2. Jun 3, 2011
    This is a great game. Its great for both casual and hardcore gamers. The lack of online co-op hurts the game, but overall its a great game. This is a must buy for any Star Wars fan.
  3. May 27, 2011
    Another great LEGO game. This one even takes things up a notch by adding RTS elements such as building barracks and turrets. I also love the Venator interior as the setting for accessing the levels and the way you unlock access to more and more of the ship. A very fun game.
  4. May 12, 2011
    Like zombies and brains, adorable dogs and top hats, and footballers and adultery, the happy relationship between Lego and Star Wars can't be denied. Tiny Boba Fett, people! Even here, when Traveller's Tales has had to resort to a cartoon spin-off for its source material, it's a building block triumph.

    There's the sense of scale for one thing - evident when you're taking down the
    Malevolence, General Grievous' massive warship, flying into different sections of its ruined hull in your own ship, blasting at its guns, watching huge chunks of it fall into the vastness of space. Basically, this is the Lego set you would have had if your dad were a Russian oligarch.

    For all the impressive set-pieces, it's a platformer at heart, and you can still use your Jedi powers to move bricks around, build new things and solve simple problems. But perhaps unsurprisingly for a game with Wars in the title, the emphasis here is much more on combat than puzzles. It's patchy: boss fights stretch from section to section, which can drag, and in larger battles you're sometimes swarmed by enemies as you head towards your next objective. It can be frustrating, but in other scenes you get to control large numbers of clones, so it's not all one-way massacring.

    There are some other fun new features, like the ability to switch between two groups of characters in different parts of the action or being able to use your lightsaber as a welding torch to cut through doorways. And that's on top of all the saber swinging, mind powering, gun blasting and stud collecting from previous games. Until someone teams up My Little Pony and Uncharted properly, this is still the series to beat for nostalgic platforming.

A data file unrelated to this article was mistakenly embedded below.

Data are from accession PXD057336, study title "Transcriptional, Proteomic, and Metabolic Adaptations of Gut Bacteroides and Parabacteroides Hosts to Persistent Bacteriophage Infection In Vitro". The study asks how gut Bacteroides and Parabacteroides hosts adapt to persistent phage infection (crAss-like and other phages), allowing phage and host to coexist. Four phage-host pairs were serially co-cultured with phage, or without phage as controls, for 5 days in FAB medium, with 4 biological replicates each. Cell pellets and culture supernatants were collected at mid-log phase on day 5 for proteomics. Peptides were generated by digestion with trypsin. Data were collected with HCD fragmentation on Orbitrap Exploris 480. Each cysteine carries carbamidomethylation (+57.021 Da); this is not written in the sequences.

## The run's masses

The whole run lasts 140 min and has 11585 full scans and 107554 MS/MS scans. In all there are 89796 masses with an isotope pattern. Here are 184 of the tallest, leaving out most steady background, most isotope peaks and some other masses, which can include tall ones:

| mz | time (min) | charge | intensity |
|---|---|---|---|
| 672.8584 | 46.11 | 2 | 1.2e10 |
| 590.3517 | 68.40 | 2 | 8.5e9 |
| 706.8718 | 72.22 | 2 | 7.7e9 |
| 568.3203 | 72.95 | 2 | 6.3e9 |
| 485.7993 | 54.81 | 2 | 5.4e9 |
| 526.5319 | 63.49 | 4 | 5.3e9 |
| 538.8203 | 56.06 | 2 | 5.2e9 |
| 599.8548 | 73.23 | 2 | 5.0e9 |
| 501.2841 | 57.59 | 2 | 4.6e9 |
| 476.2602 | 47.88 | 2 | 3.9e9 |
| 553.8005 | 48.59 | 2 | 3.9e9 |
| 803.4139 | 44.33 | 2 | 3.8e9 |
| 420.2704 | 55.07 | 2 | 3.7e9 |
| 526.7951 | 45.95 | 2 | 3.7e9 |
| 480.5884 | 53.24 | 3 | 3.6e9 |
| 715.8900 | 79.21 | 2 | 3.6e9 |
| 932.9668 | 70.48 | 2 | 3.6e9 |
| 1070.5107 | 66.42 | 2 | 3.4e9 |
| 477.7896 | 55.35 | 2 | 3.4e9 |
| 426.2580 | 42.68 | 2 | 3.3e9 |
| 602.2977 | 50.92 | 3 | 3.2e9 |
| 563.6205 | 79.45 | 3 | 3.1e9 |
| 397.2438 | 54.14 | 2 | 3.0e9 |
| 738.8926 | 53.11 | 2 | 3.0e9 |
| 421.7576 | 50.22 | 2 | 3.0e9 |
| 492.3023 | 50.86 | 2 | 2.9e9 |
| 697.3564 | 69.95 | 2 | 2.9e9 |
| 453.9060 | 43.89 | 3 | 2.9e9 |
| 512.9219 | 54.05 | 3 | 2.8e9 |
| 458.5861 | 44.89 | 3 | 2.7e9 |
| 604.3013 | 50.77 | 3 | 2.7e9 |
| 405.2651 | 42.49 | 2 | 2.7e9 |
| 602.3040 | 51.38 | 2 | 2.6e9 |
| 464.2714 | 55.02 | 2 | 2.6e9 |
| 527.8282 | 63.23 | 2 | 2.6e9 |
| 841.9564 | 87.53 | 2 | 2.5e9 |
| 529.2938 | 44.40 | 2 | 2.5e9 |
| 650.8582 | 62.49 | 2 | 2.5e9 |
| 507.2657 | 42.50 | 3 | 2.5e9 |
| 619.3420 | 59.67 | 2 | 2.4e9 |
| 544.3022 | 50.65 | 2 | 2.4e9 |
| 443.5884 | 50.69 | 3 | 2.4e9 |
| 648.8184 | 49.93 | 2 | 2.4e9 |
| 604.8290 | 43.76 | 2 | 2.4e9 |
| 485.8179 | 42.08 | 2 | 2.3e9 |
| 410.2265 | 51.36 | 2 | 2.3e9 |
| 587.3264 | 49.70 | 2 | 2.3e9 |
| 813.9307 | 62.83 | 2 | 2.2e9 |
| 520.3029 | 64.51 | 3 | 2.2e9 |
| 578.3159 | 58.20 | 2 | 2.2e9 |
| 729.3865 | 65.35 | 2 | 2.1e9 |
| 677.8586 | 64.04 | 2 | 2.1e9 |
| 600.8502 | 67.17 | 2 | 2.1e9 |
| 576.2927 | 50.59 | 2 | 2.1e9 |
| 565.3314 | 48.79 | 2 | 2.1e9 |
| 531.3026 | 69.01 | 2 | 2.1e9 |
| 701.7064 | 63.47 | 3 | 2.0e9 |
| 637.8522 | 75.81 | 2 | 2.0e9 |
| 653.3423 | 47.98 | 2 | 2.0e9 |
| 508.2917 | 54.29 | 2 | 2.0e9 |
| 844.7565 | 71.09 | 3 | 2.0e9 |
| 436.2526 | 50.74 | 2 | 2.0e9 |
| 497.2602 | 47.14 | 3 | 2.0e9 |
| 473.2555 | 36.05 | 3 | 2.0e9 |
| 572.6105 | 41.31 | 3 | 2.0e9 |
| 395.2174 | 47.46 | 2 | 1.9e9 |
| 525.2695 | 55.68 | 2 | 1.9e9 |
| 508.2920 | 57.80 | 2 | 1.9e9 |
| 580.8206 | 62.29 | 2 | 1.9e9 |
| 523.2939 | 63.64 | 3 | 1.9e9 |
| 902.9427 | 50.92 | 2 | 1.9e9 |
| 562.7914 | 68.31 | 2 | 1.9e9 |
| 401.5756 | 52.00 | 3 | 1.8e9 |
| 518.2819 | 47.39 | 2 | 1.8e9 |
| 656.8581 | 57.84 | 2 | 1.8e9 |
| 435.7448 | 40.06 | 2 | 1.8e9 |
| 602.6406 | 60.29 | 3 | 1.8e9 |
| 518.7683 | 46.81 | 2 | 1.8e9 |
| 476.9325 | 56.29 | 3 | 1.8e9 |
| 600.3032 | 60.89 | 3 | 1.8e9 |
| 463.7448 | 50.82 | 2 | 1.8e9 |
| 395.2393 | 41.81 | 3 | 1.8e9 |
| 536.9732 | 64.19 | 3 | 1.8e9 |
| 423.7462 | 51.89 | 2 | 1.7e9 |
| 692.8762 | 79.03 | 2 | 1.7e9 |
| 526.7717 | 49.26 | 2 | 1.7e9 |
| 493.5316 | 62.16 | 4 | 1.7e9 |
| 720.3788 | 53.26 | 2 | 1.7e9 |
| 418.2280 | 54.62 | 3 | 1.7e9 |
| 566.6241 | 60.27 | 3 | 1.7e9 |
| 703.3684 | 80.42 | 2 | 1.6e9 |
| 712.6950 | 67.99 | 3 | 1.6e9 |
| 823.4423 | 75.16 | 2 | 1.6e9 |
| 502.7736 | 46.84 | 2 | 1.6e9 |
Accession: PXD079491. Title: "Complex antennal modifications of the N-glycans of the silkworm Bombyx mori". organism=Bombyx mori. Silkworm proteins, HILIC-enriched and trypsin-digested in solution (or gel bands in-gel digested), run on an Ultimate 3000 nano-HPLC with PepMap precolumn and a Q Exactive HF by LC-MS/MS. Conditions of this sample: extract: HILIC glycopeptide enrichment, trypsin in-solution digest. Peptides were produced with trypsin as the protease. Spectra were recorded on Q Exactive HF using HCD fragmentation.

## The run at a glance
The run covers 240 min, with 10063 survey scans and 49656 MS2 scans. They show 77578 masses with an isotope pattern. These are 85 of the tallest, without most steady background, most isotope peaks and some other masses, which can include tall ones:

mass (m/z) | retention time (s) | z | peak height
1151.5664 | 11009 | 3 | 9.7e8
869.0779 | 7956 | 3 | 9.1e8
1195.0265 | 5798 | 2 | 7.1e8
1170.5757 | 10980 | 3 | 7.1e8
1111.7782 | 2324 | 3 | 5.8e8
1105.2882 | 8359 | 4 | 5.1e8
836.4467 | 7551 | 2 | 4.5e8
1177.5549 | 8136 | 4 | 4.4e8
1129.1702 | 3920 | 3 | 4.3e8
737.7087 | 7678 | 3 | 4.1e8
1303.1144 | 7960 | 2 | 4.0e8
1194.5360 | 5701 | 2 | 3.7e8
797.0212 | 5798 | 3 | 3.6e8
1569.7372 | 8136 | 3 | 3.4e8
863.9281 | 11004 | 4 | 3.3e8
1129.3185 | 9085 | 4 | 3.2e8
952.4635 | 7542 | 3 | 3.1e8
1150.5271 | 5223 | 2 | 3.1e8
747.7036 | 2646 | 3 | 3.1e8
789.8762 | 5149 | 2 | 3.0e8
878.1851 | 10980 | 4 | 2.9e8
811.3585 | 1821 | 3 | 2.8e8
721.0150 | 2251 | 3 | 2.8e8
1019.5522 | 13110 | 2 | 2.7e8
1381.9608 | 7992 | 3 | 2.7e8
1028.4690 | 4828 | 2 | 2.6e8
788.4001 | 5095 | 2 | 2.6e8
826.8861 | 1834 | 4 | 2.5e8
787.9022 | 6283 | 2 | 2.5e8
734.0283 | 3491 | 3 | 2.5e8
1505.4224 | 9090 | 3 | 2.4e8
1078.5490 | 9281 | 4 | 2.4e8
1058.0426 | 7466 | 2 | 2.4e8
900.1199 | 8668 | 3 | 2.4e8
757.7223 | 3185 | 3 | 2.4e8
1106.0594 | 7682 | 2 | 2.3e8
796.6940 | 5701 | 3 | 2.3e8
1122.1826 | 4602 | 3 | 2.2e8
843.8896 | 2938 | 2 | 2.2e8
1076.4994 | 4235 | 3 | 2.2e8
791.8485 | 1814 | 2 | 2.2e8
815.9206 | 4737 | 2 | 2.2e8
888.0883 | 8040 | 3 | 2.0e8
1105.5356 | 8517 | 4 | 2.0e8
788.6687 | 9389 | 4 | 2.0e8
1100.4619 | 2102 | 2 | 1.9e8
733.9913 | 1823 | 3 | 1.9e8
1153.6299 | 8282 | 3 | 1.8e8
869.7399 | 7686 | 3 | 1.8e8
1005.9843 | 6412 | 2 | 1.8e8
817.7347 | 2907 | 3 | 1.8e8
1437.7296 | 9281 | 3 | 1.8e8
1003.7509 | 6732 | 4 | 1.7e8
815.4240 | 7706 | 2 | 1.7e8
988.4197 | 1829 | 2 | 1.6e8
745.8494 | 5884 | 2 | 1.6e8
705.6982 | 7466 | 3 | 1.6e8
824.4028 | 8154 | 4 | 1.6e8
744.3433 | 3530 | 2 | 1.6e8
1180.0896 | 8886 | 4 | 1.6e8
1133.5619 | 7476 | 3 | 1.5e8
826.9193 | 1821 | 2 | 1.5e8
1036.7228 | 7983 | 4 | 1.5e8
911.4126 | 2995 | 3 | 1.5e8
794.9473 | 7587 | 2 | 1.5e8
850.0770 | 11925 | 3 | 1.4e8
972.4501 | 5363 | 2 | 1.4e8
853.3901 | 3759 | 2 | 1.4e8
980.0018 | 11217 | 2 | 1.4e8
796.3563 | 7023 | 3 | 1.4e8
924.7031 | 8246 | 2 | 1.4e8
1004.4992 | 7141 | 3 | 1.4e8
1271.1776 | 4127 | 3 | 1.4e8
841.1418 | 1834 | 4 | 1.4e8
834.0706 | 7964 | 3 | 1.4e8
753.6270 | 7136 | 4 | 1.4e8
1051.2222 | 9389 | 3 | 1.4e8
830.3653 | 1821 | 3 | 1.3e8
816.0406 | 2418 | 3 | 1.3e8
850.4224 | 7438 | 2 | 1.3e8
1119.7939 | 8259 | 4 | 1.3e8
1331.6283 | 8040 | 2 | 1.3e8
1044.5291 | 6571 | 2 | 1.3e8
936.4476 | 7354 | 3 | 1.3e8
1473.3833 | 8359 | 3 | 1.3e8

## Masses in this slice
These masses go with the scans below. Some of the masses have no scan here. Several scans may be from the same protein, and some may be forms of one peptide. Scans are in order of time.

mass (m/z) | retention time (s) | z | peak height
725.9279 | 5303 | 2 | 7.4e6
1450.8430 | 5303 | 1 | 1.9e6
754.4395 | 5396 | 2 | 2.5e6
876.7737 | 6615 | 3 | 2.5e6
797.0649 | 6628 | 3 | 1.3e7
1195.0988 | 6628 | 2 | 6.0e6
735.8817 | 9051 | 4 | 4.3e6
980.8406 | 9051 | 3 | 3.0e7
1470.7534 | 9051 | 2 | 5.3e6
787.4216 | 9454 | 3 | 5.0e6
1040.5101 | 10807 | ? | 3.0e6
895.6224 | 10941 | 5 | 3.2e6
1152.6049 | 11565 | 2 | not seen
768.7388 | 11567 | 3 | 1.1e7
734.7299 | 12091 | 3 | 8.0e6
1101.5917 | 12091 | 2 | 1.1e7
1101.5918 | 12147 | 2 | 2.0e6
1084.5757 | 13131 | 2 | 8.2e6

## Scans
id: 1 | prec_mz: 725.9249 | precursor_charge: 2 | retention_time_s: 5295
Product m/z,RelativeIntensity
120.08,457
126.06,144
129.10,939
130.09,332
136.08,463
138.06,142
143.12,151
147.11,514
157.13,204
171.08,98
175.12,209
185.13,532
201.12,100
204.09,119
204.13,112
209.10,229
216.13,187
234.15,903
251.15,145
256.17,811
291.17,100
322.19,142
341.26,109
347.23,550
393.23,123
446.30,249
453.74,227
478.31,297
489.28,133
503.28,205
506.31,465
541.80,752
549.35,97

5. Mar 3, 2014
    I got stuck in the middle of longish missions because there was so much going on and no indication of what to do. Usually, I analyze such situations and find a solution, but here I had no intuitive design to cling to. Got frustrated several times during the 11 hour playthrough. You could say that puzzles are a good thing, teaching kids to think for themselves, but I would only recommend it to someone with lots of patience and analytical capability. I didn't have much fun during the action scenes, since most of it requires bashing one button (there's literally no other option), but some mini bosses required jedi tricks which was sweet. The levels, characters, vehicles, and the hub are all made to impress, and you could easily see it as the most awesome Lego Star Wars playset ever, if you have the patience to experience even half of it.

    Don't even think about the plot of this game. The cutscenes make more sense as short slapstick-sketches and they work very well as diversion from the gameplay. The humor is spot on btw, in the hub space ship, you can find a table tennis table and literally two Lego bats (the animal) on it. That's the game's humor right there.

    The game holds up really well in 2014, but I would not have liked it much to begin with. I'd hire the graphic artists any day, but the game design left me unimpressed, although there are a lot of elements, RTS, space shooter, platformer, puzzles, epic bosses, free play, unlockable Lego vehiicles, customizable characters etc. There's a lot to see and unlock, but I don't guarantee your motivation to get there.

Generally favorable reviews - based on 36 Critics

Critic score distribution:
  1. Positive: 21 out of 36
  2. Negative: 0 out of 36
  1. May 9, 2011
    After the thoughtful Lego Potter, this is a force push backwards. [June 2011, p.84]
  2. Apr 21, 2011
    It's not going to win any awards for innovation, but it's a damn enjoyable experience that kids are going to love nevertheless. [Issue#204, p.91]
  3. The series to beat for nostalgic platforming. [May 2011, p.112]